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Settlement for rider nearly crushed to death by his horse
A former stable hand who was nearly killed when the horse he was riding reared up and landed on top of him has received £26,000 in an out of court settlement.
Anne Lankester, a serious injuries specialist at Fentons Solicitors LLP, said the Berkshire man, who was extremely lucky he wasn’t crushed to death by the horse, then narrowly escaped being kicked in the head.
“On the day of the accident, my client was tasked with taking a difficult colt ‘to the gallops,’” said Anne. “The horse, which weighed upwards of 400 kilos and was only two years old, was known to become extremely unruly around other horses and in particular, around fillies.
“My client had ridden the horse in the two days prior to his accident and on each day the horse had reared up several times,” added Anne. “Although it is common for young colts to be boisterous and excitable it is fairly unusual for them to rear up. But when my client asked to have the horse mildly sedated to make him easier to manage, his requests were denied.”
Anne said it can be particularly dangerous with young horses that rear up as they often do not have the strength to hold the rider and their hind legs are likely to buckle as a result. “This means there is an added risk of having a horse that rears up land on top of the rider,” she said. “The practice of doping horses is sometimes used to help break in unruly colts and can be employed as long as the horses aren’t racing.
“When my client told the Head Lad he thought it was ‘complete madness’ not to dope the horse, he was told to ride him anyway,” she added. “Having taken the horse to the gallops, my client was trotting back to the stables when another stable hand appeared behind them on a filly. Despite warning the other rider to stay back, as soon as the horse became aware of the filly, he reared up and threw my client to the ground. The horse, which landed on top of him, then kicked out but miraculously missed his head.”
After an air-ambulance took the father-of-two to hospital in agony, scans revealed his pelvis had been shattered and he had suffered multiple fractures to his pubic bone. Doctors then told him his injuries could not be operated on and he would instead have to lie on his back until his fractures had healed.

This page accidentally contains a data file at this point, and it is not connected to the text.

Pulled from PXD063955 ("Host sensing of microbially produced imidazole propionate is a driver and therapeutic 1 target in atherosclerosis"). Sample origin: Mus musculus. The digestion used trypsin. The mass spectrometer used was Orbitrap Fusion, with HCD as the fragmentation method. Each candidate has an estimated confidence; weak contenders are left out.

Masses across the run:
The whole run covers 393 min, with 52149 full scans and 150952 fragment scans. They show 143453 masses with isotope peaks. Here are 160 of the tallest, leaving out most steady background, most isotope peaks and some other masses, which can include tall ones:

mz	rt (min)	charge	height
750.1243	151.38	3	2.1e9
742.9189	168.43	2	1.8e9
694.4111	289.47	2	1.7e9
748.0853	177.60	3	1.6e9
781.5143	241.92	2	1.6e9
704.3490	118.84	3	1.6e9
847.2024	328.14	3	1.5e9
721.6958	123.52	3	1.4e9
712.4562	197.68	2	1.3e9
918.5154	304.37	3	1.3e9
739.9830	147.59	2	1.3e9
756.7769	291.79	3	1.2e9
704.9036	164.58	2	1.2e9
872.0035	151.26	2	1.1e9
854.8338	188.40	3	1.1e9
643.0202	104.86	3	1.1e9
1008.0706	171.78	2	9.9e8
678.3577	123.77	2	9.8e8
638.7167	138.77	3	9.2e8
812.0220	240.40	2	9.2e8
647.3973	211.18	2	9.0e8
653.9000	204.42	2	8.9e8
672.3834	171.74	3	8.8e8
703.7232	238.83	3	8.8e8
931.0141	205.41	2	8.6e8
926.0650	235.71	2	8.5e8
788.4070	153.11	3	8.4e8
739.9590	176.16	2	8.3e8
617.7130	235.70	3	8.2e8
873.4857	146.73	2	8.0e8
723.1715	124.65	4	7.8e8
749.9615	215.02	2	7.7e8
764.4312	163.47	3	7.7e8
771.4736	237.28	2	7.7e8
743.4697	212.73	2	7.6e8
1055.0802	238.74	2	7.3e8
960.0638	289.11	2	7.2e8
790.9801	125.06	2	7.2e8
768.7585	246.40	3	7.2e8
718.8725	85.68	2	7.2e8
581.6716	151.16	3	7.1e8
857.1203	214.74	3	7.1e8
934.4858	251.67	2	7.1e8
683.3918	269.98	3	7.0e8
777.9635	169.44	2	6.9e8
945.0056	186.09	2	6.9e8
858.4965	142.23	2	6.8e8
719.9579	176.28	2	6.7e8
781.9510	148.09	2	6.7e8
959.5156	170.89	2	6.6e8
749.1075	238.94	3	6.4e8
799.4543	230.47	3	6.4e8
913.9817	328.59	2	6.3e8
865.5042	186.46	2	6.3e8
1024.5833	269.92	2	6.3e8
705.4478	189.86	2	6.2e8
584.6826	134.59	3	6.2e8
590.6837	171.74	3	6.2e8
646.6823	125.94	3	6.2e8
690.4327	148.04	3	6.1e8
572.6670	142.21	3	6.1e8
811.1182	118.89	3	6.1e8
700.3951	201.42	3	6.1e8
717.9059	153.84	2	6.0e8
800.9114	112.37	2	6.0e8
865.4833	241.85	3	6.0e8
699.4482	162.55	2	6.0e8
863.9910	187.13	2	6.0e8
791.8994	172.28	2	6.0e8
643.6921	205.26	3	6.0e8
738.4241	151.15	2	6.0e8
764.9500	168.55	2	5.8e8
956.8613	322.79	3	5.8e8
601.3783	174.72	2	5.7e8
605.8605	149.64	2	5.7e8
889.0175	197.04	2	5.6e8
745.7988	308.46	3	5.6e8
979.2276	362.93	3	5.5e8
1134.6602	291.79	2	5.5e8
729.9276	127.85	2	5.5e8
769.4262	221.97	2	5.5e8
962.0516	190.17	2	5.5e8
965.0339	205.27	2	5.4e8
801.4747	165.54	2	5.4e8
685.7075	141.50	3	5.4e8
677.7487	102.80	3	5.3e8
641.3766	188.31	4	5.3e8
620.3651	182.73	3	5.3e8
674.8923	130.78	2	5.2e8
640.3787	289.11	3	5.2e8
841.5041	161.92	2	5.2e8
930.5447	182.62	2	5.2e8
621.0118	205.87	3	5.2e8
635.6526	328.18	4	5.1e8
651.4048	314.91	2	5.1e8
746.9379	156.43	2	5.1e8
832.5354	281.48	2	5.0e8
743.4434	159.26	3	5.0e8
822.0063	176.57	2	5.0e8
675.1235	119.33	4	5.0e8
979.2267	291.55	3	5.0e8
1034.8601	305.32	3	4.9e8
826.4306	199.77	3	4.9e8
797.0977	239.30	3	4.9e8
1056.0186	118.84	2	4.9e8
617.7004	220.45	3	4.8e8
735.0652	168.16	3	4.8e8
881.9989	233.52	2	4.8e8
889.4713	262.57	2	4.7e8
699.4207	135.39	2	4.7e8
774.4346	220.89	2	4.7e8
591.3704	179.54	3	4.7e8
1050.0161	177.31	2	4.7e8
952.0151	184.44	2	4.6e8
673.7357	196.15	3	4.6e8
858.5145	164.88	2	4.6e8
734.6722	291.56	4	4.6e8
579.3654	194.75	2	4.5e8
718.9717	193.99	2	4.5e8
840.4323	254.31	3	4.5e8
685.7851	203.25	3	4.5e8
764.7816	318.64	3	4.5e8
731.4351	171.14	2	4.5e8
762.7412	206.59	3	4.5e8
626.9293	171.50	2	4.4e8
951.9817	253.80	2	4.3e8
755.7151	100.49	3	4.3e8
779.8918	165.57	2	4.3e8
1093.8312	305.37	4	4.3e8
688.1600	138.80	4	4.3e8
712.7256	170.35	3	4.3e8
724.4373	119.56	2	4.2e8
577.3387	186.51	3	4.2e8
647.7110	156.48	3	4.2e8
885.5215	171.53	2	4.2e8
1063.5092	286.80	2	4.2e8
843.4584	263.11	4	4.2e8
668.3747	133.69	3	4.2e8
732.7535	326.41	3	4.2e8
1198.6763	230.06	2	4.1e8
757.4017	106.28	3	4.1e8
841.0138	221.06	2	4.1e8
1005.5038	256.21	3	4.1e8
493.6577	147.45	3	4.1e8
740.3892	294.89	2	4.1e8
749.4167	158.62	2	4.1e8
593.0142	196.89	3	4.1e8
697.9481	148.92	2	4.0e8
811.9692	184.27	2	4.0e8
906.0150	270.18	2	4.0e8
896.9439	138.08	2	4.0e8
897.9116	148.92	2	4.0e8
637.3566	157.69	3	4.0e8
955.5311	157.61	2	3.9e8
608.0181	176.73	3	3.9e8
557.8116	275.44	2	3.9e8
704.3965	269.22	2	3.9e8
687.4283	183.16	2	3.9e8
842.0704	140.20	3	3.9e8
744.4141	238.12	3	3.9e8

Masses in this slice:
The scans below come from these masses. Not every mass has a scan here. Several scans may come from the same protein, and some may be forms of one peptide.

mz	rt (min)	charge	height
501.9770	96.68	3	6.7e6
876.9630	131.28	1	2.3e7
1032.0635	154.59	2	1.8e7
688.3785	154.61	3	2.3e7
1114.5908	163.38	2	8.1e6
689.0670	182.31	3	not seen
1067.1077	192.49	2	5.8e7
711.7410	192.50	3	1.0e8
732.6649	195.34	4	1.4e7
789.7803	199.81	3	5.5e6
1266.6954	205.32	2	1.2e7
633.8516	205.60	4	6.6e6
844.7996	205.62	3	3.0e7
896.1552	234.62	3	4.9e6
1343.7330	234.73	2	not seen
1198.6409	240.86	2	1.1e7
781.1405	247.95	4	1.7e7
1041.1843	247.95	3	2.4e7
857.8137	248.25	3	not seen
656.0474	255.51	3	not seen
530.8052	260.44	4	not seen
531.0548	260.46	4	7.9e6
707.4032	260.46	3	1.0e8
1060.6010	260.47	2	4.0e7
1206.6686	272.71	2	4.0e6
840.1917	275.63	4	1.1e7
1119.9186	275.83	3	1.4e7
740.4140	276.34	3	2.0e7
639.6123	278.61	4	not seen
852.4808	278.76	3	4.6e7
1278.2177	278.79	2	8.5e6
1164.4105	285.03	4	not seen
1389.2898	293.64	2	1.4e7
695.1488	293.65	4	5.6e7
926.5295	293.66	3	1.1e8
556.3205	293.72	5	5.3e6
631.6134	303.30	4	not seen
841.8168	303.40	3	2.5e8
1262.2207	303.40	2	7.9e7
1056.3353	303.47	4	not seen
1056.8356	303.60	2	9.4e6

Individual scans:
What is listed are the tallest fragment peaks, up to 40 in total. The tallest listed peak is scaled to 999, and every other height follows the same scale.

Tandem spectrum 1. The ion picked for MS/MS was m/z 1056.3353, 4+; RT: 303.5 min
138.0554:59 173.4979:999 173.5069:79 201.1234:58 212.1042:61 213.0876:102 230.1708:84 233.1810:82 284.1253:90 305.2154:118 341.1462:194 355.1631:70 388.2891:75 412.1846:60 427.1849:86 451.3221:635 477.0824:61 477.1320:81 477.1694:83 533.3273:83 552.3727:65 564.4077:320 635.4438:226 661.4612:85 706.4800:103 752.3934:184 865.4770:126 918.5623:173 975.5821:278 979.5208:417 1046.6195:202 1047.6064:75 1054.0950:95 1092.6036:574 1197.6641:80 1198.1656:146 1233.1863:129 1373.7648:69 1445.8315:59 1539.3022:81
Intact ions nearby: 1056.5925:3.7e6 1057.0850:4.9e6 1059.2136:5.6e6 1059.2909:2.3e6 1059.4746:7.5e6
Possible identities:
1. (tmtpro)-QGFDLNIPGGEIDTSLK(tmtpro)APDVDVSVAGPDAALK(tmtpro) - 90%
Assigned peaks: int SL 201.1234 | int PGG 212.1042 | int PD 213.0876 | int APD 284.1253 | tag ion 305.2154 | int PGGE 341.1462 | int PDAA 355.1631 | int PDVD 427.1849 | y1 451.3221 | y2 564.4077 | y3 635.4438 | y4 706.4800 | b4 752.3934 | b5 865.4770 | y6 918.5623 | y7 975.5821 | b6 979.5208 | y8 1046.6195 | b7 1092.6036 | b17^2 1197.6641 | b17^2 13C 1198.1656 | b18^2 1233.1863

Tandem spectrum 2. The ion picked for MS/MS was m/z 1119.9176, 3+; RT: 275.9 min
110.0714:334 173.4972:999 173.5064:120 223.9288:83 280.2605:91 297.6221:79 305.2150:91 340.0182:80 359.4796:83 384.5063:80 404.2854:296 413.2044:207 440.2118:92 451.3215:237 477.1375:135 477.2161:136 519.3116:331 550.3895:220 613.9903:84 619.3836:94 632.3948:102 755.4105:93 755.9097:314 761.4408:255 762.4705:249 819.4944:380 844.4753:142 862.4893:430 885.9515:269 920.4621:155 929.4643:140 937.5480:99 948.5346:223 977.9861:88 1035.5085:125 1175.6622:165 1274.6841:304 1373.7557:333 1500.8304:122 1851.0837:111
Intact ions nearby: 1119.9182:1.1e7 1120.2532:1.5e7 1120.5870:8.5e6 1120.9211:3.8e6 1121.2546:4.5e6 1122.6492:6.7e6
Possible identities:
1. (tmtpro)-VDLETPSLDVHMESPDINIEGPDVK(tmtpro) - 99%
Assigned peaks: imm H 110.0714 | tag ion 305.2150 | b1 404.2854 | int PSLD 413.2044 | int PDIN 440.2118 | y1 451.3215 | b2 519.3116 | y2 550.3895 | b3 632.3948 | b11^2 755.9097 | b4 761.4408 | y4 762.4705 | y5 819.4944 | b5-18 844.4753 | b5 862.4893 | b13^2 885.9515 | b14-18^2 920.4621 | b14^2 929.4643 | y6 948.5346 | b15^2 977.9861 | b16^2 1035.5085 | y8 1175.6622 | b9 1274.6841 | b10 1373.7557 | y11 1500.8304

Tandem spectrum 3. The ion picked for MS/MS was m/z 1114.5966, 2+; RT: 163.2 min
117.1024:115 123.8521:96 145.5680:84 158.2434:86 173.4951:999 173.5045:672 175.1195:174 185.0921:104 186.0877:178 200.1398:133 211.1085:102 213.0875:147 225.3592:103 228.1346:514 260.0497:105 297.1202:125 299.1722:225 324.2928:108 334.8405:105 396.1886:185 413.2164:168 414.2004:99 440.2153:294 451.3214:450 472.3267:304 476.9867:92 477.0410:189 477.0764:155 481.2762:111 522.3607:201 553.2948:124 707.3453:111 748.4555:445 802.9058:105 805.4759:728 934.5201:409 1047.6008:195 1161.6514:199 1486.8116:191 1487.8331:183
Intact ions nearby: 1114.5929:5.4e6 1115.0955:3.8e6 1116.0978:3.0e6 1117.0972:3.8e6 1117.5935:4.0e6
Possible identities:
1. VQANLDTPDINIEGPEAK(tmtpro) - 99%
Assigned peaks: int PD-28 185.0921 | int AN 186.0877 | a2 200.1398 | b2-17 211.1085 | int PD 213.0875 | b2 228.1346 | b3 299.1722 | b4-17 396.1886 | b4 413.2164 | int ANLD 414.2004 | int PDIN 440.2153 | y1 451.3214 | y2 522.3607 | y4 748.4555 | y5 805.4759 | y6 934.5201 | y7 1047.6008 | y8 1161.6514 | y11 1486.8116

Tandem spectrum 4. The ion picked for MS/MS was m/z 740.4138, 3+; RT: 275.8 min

“Following his discharge from hospital, my client was cared for at home by his family and friends,” said Anne. “Over the next several months, during which time he was confined to a wheelchair and then crutches, he underwent extensive physiotherapy treatment but unfortunately continued to suffer significant pain.”
When recalling the incident, a former trainer and jockey colleague of the claimant said he couldn’t understand why such an unruly horse had even been allowed out of the stables let alone allowed to roam anywhere near fillies. Another colleague had simply refused to ride the horse as she believed he was far too dangerous and unpredictable.
“Despite repeatedly voicing his concerns about the horse he had been asked to break in, my client’s employers ignored his requests to have the horse made more manageable and ultimately failed in their duty to protect him,” added Anne. “As a result of his injuries, he has had to endure months of pain and his doctors have now advised him against riding in the future as a second similar incident could potentially leave him paralysed.”
How can Fentons Solicitors help?
Fentons Solicitors is experienced in handling claims relating to all types of serious injury.
If you think that you have a case or require further information contact Fentons on 0800 0191 297 or fill in the online claims questionnaire.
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